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timonthy gwyn 100Timothy Gwyn is a professional pilot in Canada, where he flies to remote communities. During a lull in his flying career, he was a radio announcer for three years, and he is also an author.

In addition to short stories at AntipodeanSF and NewMyths.com, his SF novel is available internationally in print and ebook formats. "Avians" draws on his love of alternative aviation to tell the tale of a girl who runs away from home to join a cadre of glider pilots on a world without metal or fossil fuels.

On Twitter, he is @timothygwyn, and his blogs are at <timothygwyn.com>.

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alistair lloyd 200Alistair Lloyd is a Melbourne based writer and narrator who has been consuming good quality science fiction and fantasy most of his life.

You may find him on Twitter as <@mr_al> and online at <alistairlloyd.com>.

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marg essex 200Margaret lives the good life on a small piece of rural New South Wales Australia, with an amazing man, a couple of pets, and several rambunctious wombats.

She feels so lucky to be a part of the AntiSF team.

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lauriebell 2 200Laurie Bell lives in Melbourne, Australia. She was that girl you found with her nose always buried in a book. She has been writing ever since she was a little girl and first picked up a pen. From books to short stories, radio plays to snippets of ideas and reading them aloud to anyone who will listen.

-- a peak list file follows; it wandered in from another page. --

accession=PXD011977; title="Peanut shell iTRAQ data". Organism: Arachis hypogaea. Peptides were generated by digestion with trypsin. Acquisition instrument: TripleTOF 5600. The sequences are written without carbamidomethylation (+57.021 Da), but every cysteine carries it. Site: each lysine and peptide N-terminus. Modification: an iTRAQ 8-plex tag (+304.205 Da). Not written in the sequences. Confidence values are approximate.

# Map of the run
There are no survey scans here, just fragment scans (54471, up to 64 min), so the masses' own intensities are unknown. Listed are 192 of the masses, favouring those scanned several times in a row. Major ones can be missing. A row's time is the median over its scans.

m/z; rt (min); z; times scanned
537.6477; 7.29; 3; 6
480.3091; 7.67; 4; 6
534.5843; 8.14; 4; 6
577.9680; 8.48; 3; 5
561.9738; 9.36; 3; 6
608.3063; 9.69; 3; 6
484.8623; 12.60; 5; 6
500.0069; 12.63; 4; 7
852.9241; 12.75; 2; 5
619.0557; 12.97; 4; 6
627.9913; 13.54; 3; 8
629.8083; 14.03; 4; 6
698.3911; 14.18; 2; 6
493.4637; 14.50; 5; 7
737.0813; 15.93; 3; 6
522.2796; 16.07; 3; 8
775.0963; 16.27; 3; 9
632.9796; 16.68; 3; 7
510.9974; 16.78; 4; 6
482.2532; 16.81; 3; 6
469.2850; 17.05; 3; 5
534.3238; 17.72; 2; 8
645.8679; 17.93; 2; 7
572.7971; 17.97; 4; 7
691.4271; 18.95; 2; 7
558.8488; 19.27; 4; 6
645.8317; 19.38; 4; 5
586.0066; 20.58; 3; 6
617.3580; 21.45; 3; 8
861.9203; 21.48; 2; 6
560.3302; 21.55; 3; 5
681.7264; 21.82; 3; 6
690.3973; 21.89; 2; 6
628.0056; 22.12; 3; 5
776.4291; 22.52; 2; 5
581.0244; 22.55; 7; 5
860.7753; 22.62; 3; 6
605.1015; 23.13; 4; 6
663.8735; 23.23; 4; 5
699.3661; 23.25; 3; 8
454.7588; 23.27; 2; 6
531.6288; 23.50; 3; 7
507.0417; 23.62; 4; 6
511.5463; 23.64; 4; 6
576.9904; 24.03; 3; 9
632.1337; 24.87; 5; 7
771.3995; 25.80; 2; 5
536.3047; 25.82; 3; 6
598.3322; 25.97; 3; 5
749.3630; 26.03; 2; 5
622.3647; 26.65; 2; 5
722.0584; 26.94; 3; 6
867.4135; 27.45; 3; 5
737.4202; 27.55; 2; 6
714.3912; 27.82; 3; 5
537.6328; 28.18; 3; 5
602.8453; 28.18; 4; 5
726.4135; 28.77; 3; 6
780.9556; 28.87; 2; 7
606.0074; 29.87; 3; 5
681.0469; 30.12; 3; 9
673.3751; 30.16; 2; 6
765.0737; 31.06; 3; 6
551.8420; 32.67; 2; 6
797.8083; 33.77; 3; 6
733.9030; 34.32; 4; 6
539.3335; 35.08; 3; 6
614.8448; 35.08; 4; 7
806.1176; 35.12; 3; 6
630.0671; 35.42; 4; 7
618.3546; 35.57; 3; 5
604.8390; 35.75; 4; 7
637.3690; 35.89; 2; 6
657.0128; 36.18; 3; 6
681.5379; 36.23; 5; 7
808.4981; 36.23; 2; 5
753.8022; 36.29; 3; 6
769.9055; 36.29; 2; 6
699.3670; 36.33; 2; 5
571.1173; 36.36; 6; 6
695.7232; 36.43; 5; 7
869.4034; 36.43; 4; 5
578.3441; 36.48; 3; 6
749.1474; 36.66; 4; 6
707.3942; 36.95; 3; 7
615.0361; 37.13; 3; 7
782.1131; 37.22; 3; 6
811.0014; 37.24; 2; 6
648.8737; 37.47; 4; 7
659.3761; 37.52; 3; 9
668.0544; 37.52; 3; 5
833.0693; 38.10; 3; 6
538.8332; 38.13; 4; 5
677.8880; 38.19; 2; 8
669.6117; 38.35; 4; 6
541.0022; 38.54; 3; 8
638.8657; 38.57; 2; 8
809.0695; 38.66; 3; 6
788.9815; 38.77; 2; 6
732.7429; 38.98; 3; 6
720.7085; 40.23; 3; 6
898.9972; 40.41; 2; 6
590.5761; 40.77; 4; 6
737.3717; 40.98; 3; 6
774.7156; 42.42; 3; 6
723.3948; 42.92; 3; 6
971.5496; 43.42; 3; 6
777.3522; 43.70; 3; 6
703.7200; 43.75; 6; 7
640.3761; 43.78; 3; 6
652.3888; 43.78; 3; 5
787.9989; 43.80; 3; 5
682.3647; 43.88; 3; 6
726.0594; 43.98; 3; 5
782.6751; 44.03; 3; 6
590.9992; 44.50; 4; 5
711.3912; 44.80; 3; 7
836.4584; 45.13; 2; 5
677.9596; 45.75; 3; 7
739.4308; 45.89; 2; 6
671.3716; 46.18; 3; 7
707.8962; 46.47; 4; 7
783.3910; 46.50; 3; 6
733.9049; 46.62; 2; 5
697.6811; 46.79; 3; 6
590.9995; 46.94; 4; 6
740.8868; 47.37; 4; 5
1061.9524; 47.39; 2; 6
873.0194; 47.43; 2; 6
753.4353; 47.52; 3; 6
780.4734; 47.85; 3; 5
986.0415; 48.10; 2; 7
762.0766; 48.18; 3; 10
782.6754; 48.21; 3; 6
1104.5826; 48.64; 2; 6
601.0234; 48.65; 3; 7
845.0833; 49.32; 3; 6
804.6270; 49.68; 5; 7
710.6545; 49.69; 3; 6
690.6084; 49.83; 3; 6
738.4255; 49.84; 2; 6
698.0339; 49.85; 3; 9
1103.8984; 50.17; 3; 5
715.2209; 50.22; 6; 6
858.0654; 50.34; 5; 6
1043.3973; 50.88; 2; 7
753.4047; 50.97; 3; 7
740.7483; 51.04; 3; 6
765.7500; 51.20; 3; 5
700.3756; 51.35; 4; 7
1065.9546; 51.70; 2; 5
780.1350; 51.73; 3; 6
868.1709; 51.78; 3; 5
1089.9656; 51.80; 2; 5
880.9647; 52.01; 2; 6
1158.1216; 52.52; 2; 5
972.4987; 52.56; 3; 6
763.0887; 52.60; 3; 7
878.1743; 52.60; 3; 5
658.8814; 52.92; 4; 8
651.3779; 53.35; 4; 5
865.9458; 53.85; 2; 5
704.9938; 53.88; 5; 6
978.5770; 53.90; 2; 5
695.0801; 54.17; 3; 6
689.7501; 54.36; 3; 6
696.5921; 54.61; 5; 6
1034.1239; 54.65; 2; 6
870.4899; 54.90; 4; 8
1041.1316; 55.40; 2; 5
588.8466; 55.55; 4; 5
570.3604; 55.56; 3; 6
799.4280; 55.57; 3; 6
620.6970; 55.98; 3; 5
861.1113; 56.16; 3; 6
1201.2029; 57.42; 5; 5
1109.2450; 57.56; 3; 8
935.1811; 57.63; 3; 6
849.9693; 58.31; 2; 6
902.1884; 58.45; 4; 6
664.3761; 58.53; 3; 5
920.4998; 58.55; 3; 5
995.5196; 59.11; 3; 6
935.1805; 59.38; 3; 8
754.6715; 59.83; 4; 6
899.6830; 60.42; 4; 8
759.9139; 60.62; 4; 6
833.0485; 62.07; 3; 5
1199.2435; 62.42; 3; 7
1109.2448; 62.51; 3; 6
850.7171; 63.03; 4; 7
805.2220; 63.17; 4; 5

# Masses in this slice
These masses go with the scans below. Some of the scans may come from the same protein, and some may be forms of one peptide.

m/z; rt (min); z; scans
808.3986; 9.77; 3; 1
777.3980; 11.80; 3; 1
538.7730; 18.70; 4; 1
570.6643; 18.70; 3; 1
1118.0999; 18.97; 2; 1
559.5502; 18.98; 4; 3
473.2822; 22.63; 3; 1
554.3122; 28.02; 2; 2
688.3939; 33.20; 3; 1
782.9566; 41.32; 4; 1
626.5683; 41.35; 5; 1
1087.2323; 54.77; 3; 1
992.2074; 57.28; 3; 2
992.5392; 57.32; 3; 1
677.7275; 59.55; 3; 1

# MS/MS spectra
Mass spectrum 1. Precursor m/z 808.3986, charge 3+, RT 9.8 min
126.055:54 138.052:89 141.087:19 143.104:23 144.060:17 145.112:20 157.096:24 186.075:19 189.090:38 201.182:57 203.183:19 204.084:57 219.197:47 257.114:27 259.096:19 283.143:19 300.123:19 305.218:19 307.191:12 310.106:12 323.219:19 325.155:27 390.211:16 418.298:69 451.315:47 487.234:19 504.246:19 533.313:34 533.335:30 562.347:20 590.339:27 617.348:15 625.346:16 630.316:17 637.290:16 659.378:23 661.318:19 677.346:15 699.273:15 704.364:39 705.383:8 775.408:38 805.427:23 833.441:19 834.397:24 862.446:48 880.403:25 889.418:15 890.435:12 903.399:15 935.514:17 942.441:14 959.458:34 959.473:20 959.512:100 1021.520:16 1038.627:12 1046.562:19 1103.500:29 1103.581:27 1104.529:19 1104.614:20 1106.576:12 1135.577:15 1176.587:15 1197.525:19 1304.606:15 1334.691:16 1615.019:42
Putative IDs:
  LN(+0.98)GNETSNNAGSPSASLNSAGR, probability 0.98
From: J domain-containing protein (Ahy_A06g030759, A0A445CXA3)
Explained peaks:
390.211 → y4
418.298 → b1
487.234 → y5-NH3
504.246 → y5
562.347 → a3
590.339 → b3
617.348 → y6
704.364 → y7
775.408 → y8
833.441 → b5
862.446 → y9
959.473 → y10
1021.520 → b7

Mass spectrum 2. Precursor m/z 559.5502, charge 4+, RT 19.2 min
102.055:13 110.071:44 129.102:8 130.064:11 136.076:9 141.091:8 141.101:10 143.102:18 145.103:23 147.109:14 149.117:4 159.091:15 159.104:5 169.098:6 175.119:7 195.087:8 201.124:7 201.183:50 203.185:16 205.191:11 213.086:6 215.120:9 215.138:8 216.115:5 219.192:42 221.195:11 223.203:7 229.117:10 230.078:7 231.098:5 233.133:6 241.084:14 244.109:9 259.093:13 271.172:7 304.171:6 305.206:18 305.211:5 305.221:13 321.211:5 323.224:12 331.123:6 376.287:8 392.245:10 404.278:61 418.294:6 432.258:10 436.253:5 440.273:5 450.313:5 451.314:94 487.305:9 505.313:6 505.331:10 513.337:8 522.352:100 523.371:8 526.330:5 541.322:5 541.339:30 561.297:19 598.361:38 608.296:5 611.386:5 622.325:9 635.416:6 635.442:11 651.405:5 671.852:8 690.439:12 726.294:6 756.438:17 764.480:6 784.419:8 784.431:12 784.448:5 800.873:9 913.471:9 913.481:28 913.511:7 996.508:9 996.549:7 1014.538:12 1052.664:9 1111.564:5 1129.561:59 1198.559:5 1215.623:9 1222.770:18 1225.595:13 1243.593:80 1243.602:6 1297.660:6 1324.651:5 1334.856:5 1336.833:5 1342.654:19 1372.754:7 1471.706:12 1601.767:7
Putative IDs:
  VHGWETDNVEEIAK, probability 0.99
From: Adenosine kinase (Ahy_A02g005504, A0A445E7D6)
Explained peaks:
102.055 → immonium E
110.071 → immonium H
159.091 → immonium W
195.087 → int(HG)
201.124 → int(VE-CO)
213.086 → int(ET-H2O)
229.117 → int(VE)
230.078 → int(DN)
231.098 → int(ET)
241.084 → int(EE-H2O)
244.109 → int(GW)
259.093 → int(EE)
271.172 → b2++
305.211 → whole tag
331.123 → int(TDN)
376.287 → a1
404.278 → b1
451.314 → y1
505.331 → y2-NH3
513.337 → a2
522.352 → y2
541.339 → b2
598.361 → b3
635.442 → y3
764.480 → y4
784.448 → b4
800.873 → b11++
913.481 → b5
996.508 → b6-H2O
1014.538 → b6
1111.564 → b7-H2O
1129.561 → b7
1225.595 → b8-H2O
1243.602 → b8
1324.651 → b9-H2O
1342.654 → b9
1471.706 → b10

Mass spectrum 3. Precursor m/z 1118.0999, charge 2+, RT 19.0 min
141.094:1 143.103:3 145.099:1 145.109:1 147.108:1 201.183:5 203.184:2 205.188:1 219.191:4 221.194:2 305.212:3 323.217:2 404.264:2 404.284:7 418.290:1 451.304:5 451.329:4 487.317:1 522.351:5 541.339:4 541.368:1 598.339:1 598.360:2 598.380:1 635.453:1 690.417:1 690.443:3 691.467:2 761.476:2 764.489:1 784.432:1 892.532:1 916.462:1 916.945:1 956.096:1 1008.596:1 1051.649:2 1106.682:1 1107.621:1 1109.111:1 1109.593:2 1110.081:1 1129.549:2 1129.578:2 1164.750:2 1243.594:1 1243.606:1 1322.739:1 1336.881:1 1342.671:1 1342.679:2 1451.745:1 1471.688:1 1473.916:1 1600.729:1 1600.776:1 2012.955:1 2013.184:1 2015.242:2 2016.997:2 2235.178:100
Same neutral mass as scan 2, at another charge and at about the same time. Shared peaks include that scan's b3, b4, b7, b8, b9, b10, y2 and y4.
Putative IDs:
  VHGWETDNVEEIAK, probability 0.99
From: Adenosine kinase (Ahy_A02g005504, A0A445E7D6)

She is the author of The Butterfly Stone and The Tiger's Eye (YA/Fantasy) White Fire (Sci-Fi) and The Good, the Bad and the Undecided (a unique collection of short stories set during the events of White Fire/Sci-Fi). 

You can read more of her work on her blog <www.solothefirst.wordpress.com> Look for her on Facebook <www.facebook.com/WriterLaurieBell/> or Twitter: <@LaurienotLori>

Rambles, writing and amusing musings

Smile! laugh out loud! enjoy the following

<www.solothefirst.wordpress.com>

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sarah pratt 200Sarah Pratt is an avid fiction writer and a Marketing Consultant.

She is currently working on her first novel but loves diving into short stories to bring a little lightness, intrigue or humour to the day.

Her work has appeared in Sponge Magazine and The Commuting Book.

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garry dean narratorGarry Dean lives on the Mid Coast of New South Wales Australia, and has been a fan of SF for most of his natural life. Being vision impaired, he makes good use of voice recognition and text to speech in order to write. Many of his stories have appeared in AntipodeanSF over the years, and his love of all things audio led him to join the narration team in 2017.

You can read examples of Garry's fiction on his website <https://garrydean.wordpress.com>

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carolyn eccles 100

Carolyn's work spans devising, performance, theatre-in-education and a collaborative visual art practice.

She tours children's works to schools nationally with School Performance Tours, is a member of the Bathurst physical theatre ensemble Lingua Franca and one half of darkroom — a visual arts practice with videographer Sean O'Keeffe.

(Photo by Jeremy Belinfante) 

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mark english 100Mark is an astrophysicist and space scientist who worked on the Cassini/Huygens mission to Saturn. Following this he worked in computer consultancy, engineering, and high energy research (with a stint at the JET Fusion Torus).

All this science hasn't damped his love of fantasy and science fiction. It has, however, ruined his enjoyment of rainbows, colourful flames on romantic log fires, and rings around the moon. He has previously been published in Stupefying Stories Showcase, Everyday Fiction, Escape Pod, Perihelion and also on AntipodeanSF where he is part of the narration team.